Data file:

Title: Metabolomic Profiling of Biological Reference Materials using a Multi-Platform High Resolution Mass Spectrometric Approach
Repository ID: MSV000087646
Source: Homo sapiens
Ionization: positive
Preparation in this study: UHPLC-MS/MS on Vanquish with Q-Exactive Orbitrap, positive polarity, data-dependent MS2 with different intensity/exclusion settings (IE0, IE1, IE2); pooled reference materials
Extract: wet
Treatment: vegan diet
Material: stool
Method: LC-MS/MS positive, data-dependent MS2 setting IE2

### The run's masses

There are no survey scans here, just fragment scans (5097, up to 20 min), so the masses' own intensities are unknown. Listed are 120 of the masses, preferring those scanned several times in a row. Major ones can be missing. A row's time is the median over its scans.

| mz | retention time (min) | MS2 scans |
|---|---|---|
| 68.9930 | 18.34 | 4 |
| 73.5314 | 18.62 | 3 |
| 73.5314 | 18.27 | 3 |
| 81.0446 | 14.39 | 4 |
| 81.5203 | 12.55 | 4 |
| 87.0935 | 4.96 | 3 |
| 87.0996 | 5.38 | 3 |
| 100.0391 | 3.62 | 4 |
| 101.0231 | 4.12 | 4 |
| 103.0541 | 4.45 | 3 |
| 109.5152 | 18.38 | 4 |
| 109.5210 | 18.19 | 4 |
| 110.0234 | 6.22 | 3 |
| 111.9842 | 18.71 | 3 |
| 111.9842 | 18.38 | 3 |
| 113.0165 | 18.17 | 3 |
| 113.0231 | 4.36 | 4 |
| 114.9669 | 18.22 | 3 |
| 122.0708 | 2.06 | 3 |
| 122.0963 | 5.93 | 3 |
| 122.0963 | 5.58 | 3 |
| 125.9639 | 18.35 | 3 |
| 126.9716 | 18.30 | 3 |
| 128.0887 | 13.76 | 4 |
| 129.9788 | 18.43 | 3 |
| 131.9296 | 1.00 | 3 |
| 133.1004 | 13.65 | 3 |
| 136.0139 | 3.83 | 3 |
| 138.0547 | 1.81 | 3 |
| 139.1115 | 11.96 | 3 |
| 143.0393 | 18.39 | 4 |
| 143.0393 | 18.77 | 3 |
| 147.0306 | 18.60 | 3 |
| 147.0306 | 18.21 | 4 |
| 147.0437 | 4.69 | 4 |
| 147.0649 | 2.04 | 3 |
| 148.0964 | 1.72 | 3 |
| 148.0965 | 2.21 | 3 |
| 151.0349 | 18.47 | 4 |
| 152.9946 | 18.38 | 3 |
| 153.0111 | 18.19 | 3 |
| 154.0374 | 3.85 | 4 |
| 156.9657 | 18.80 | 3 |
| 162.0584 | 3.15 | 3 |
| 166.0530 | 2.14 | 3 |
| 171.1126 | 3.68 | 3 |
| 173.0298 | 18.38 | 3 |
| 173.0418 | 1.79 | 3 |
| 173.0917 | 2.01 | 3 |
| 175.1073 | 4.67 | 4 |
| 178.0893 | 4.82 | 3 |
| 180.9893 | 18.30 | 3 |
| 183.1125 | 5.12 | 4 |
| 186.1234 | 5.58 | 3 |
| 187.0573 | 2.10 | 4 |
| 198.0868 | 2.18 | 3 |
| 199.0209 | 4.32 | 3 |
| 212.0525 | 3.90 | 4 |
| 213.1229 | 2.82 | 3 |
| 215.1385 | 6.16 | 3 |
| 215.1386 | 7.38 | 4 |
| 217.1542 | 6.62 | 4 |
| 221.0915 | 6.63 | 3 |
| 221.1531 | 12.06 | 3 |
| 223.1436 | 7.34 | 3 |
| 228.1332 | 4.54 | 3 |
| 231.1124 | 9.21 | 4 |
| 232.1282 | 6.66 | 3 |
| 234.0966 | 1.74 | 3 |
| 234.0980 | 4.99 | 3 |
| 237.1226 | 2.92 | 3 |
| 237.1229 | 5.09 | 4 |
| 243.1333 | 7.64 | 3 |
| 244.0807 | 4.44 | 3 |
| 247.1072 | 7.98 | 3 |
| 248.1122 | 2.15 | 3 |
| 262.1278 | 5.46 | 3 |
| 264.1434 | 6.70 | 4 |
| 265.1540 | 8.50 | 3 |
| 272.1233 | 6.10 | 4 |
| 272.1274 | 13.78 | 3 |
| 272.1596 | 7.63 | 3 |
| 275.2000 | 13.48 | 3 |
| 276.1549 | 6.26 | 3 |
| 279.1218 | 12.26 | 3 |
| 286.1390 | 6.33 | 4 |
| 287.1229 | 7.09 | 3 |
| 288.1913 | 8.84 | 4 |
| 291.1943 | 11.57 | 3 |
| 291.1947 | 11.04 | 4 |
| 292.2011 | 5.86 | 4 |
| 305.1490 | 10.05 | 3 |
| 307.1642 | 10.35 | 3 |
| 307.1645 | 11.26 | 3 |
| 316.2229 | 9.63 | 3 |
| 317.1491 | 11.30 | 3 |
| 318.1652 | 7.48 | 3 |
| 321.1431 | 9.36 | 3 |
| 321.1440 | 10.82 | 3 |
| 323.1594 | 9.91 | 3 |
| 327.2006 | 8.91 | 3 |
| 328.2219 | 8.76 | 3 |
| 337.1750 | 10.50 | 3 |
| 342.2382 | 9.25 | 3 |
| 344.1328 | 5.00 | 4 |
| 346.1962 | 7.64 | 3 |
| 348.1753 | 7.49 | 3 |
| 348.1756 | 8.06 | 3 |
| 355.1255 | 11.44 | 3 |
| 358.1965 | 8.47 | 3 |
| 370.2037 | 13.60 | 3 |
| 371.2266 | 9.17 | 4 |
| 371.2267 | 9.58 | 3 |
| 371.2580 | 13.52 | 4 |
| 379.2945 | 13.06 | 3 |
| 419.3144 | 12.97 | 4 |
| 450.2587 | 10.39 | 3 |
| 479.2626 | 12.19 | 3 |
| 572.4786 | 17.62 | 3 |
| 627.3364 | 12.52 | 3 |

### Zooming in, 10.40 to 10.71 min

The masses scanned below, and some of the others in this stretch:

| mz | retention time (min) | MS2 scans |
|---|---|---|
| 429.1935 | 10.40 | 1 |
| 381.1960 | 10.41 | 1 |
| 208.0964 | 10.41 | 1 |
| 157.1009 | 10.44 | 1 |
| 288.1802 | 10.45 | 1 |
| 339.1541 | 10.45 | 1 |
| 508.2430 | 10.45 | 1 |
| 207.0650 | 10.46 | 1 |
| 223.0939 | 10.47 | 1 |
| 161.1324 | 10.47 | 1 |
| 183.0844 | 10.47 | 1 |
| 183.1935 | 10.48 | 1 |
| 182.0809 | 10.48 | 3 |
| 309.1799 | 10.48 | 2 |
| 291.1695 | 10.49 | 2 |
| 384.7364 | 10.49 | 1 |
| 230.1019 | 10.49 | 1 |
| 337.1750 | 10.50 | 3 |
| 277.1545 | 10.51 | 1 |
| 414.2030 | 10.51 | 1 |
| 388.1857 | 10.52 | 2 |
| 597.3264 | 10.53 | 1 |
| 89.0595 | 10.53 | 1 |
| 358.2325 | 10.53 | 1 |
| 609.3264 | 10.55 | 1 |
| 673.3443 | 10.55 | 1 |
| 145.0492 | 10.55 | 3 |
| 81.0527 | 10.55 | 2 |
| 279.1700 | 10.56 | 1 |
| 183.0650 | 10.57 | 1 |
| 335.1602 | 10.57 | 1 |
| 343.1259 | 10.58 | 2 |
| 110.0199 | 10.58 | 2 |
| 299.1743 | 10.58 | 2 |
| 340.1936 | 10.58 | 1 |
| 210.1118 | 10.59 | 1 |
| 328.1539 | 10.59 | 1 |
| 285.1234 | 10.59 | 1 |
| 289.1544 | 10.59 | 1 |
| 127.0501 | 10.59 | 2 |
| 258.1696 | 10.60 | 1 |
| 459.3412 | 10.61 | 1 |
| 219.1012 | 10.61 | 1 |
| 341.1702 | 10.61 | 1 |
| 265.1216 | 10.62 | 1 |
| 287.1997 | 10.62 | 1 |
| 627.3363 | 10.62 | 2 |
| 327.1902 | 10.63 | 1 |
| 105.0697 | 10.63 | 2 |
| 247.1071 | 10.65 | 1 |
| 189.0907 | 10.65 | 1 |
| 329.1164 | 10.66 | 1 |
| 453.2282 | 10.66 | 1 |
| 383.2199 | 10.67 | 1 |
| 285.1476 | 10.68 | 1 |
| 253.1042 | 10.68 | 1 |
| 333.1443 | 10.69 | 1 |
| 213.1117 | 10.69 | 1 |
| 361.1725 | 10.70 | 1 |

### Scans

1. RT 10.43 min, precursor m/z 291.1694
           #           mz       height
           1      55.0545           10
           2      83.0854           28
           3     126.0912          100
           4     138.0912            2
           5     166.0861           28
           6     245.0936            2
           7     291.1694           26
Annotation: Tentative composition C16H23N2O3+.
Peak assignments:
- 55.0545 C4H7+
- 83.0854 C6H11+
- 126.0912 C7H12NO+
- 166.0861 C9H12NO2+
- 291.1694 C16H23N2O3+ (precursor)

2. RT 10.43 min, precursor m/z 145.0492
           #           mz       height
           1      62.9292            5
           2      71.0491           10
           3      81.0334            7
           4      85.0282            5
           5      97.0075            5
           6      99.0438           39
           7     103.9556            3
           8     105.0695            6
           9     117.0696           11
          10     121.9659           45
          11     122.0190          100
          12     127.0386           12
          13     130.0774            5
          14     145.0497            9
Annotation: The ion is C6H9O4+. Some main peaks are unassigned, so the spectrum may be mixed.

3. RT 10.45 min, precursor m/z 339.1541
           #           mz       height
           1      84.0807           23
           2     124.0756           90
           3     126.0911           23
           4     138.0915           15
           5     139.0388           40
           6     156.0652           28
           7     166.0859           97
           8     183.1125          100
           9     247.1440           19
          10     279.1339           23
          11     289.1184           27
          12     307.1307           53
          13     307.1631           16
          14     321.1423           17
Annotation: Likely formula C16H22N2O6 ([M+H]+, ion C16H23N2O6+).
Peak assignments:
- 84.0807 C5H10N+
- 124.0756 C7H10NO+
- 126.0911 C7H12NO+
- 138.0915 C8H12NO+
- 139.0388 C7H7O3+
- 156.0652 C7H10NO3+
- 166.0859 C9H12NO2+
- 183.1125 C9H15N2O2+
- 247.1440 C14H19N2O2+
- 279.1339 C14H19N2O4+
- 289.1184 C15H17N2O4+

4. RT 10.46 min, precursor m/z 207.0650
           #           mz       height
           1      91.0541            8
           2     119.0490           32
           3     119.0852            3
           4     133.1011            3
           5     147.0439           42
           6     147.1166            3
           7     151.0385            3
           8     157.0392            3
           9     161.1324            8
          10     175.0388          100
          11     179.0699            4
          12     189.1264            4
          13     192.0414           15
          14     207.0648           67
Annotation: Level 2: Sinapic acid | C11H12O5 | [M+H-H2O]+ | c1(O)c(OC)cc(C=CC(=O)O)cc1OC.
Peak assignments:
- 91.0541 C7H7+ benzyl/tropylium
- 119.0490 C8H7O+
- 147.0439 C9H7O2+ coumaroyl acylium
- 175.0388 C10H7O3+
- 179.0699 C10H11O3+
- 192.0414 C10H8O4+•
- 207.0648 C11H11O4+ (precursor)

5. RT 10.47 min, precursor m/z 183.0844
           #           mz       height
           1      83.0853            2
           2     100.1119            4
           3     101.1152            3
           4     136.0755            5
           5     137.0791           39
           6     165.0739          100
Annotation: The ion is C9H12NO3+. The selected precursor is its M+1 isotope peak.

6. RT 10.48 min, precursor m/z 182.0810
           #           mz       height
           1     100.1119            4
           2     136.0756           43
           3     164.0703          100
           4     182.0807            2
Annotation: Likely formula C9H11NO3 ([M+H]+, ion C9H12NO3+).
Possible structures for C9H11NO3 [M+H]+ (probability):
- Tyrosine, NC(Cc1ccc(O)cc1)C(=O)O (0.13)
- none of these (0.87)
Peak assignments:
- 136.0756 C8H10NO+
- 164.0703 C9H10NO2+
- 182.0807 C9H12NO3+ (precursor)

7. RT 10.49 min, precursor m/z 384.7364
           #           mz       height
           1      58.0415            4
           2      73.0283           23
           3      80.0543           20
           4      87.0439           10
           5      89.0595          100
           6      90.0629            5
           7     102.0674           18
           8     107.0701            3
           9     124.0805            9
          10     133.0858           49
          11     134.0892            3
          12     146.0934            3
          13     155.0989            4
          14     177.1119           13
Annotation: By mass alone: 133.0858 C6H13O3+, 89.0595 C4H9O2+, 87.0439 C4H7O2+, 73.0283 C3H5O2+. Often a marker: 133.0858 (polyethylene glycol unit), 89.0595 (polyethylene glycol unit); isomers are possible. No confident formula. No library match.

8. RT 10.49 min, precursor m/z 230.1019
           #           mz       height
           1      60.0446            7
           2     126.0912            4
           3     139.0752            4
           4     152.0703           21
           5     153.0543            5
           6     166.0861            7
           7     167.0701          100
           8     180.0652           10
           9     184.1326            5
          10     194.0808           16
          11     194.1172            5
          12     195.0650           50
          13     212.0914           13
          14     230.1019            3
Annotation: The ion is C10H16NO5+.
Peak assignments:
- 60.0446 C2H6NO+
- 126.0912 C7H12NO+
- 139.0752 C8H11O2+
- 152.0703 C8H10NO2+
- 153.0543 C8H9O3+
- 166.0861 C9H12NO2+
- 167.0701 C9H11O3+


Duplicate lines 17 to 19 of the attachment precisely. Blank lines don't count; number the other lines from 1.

| 81.0446 | 14.39 | 4 |
| 81.5203 | 12.55 | 4 |
| 87.0935 | 4.96 | 3 |